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Help with elasticity/stretching&compression

  • Thread starter Nellen2222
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  • #1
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Homework Statement



A Force stretches a wire by 1.0mm A second wire of the same material has the same cross section and twice the length. How far will it be stretched by the same force?

b) A third wire of the same material has teh same length and twice the diameter as teh first. How far will it be stretched by the same force?



Homework Equations



F = y(delta)L/L0*A Youngs modulus

The Attempt at a Solution



1.0mm = 0.01m

I beleive you have to compare the original youngs mudulus with one that is slightly different... I need some guidelines on how to solve this mathematically please. Also, on a side note, is there a differnence between Youngs modulus/shears modulus/bulk modulus? or all they all aprt of the same idea with different concepts, ie(one uses volume)

Thanks
 

Answers and Replies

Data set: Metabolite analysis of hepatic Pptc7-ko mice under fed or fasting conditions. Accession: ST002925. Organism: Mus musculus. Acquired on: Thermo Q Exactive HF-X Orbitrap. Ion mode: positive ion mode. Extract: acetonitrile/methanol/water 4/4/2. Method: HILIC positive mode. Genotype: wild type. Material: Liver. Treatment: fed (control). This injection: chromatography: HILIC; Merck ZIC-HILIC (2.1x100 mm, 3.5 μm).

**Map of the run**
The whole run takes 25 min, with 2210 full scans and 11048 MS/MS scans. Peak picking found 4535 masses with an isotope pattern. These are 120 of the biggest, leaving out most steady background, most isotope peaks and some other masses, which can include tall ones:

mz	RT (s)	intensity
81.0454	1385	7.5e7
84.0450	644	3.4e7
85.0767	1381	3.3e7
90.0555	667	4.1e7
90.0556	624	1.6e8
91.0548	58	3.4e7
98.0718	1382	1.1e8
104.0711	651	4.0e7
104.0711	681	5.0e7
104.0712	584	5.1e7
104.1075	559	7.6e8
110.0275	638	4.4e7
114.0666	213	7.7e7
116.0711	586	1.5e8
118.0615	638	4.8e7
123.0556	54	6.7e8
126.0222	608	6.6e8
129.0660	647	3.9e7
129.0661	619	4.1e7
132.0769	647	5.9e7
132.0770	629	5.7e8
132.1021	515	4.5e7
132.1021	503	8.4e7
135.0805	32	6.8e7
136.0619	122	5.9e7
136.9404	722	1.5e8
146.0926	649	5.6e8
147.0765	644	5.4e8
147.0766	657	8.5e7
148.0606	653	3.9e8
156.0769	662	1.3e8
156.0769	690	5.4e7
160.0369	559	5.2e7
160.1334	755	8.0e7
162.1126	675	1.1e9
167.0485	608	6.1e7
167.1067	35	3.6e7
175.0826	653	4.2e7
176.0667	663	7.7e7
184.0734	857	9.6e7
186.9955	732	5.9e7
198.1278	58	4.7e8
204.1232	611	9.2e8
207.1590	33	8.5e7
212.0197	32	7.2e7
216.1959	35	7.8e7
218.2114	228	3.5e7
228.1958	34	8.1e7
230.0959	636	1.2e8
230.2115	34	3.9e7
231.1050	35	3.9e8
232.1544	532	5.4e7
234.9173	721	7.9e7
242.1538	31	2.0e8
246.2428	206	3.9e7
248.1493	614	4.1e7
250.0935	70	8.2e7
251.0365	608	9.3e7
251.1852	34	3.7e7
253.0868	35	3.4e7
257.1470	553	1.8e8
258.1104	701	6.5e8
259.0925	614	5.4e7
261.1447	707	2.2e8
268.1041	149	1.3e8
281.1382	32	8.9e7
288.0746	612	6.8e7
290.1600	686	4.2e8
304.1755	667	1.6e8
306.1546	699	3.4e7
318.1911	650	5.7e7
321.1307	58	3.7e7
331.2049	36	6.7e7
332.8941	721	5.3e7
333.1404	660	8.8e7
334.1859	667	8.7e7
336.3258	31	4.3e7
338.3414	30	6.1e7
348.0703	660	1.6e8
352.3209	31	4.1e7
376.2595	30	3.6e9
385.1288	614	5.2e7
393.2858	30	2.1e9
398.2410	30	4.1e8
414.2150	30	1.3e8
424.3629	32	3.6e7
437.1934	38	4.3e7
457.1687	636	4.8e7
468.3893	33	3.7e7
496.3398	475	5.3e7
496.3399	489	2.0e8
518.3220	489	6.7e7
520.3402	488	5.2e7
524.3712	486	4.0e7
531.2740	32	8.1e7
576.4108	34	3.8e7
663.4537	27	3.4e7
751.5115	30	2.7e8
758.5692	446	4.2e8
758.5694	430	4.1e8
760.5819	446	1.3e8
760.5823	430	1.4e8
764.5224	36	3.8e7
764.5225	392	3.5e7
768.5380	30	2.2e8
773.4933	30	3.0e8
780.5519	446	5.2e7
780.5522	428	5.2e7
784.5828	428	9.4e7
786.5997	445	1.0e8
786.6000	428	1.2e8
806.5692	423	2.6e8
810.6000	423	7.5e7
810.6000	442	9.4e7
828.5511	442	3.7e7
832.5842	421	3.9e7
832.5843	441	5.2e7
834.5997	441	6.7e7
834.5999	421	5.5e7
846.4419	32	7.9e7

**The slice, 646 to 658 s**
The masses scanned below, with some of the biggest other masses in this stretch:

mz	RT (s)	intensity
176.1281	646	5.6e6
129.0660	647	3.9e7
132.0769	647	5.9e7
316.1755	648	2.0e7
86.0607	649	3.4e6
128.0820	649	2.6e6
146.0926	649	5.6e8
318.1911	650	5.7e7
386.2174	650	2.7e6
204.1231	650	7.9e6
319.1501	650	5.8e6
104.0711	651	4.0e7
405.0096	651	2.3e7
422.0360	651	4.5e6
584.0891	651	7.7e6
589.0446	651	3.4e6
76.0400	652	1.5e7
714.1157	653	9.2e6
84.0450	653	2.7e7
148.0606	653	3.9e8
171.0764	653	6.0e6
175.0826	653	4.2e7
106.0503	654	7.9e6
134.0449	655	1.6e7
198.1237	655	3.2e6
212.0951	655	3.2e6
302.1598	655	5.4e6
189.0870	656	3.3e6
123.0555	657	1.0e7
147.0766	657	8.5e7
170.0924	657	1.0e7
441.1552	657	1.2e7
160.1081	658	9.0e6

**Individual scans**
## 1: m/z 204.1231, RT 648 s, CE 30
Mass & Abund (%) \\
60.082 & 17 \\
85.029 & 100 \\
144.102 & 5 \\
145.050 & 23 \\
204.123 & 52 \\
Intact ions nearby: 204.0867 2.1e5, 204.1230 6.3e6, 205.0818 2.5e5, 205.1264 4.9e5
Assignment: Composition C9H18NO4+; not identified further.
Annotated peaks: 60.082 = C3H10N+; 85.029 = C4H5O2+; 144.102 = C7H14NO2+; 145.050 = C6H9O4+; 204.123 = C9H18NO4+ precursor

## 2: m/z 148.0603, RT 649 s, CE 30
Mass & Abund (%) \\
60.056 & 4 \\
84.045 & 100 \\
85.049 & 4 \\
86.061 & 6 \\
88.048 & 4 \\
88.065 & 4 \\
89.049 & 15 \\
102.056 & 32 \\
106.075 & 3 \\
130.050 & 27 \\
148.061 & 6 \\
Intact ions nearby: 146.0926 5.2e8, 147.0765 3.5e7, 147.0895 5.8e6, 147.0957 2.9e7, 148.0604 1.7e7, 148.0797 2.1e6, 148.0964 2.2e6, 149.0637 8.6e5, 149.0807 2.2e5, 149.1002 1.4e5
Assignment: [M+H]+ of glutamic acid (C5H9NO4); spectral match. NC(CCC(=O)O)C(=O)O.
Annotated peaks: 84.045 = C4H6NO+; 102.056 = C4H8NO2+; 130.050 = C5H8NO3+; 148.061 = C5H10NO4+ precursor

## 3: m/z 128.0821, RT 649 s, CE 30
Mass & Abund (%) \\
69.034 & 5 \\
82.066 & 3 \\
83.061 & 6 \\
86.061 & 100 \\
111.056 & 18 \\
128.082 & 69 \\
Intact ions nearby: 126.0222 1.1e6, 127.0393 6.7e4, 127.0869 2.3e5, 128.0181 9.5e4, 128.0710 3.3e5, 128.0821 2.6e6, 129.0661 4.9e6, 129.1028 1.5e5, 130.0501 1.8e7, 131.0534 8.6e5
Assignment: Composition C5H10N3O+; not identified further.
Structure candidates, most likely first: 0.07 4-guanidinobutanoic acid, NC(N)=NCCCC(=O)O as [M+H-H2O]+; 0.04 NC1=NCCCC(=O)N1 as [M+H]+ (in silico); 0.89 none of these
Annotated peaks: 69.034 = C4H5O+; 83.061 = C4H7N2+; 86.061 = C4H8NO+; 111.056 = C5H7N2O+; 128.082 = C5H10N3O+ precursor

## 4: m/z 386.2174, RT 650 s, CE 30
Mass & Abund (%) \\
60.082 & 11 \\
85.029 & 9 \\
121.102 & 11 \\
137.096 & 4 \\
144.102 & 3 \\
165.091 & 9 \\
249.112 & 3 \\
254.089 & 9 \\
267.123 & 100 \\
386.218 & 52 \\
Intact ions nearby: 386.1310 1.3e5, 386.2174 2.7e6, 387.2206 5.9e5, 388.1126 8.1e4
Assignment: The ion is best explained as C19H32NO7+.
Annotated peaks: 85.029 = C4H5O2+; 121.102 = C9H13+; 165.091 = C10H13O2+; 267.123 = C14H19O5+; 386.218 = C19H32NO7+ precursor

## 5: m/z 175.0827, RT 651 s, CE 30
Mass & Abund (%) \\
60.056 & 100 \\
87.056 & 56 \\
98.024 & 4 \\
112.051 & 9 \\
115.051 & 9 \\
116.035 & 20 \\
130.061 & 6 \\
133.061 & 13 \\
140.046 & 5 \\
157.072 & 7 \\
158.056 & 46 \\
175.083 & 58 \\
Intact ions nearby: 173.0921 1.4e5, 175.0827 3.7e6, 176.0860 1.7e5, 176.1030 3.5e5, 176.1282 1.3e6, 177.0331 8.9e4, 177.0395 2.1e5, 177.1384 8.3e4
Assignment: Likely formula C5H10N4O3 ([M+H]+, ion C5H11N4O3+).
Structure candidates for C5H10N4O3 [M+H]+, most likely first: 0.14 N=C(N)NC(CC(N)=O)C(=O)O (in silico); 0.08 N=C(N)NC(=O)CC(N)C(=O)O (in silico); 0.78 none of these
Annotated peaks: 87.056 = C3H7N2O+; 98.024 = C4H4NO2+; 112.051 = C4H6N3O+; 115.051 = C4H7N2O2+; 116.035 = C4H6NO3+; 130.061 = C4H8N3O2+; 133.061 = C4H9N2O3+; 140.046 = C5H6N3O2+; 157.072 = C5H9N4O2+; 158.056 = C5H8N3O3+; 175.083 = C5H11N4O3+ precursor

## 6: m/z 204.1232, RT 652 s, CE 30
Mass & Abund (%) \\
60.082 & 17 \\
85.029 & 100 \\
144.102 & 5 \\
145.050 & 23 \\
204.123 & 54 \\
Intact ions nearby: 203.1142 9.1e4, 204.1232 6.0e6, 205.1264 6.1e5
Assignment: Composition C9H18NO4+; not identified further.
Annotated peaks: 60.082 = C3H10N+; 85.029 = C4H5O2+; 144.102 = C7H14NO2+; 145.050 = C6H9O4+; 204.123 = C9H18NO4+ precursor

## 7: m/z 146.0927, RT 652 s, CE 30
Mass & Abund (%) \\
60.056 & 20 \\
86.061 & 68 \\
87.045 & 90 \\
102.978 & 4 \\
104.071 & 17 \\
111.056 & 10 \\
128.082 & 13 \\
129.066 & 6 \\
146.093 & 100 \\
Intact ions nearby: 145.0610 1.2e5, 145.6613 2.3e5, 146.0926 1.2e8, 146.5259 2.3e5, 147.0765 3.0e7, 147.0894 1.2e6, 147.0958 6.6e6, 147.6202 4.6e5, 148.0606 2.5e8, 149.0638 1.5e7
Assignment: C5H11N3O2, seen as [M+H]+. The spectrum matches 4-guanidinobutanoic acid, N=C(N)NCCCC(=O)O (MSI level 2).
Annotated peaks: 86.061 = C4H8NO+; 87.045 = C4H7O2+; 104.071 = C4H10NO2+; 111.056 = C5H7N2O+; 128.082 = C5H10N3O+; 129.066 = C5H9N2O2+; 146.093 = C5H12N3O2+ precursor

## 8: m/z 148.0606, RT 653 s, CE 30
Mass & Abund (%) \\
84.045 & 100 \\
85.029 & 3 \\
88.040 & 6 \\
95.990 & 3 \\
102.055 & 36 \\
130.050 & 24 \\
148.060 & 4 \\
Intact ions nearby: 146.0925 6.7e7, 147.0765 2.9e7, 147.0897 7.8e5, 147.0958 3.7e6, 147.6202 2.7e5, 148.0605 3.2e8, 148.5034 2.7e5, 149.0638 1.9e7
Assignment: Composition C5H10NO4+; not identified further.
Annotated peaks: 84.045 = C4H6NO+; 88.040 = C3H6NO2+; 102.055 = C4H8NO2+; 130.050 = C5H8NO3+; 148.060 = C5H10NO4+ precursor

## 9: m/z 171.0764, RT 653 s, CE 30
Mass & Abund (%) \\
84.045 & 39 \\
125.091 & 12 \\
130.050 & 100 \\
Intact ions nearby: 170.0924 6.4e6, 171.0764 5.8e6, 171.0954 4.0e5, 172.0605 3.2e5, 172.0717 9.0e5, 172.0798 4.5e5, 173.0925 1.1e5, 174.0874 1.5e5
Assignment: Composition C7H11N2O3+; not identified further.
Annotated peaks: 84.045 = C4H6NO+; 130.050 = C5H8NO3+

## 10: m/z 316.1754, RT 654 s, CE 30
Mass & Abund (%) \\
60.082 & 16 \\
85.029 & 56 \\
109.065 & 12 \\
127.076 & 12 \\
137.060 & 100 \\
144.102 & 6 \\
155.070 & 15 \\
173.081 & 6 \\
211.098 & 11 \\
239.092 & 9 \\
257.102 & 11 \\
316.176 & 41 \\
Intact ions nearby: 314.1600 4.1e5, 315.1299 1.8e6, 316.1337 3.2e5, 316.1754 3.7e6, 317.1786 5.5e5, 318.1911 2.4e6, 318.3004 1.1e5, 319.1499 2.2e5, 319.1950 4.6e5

• #2
CWatters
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I beleive you have to compare the original youngs mudulus with one that is slightly different...
No the material is the same so the youngs modulus should be the same.

Try this approach..

F = -EA0ΔL/L0

E is the Young's modulus (modulus of elasticity)
F is the force exerted on an object under tension;
A0 is the original cross-sectional area through which the force is applied;
ΔL is the amount by which the length of the object changes;
L0 is the original length of the object.

So write two versions of the above one for the short wire (subscript s) and one for the long wire (subscript L). The youngs modulus, the cross sectional area and the force are the same for both lengths of wire..

F = -EA0ΔLs/Ls

F = -EA0ΔLL/LL

Since the force is the same you can equate the two...

-EA0ΔLs/Ls = -EA0ΔLL/LL

The youngs modulus and the cross sectional area cancel leaving..

ΔLs/Ls = ΔLL/LL

Then rearrange to give...

ΔLL/ΔLs= LL/Ls

In other words the amount of stretch (ΔL) increases in the same ratio as the length (L) increases. eg Double the length and the amount of stretch is also doubled (all else being equal).

If
LL/Ls = 2
then
ΔLL/ΔLs = 2


Part 2 can be tackled in a similar way. Write two equations with different "A". Note that in this case the length L, the force F and the youngs modulus is the same for both.
 
Last edited:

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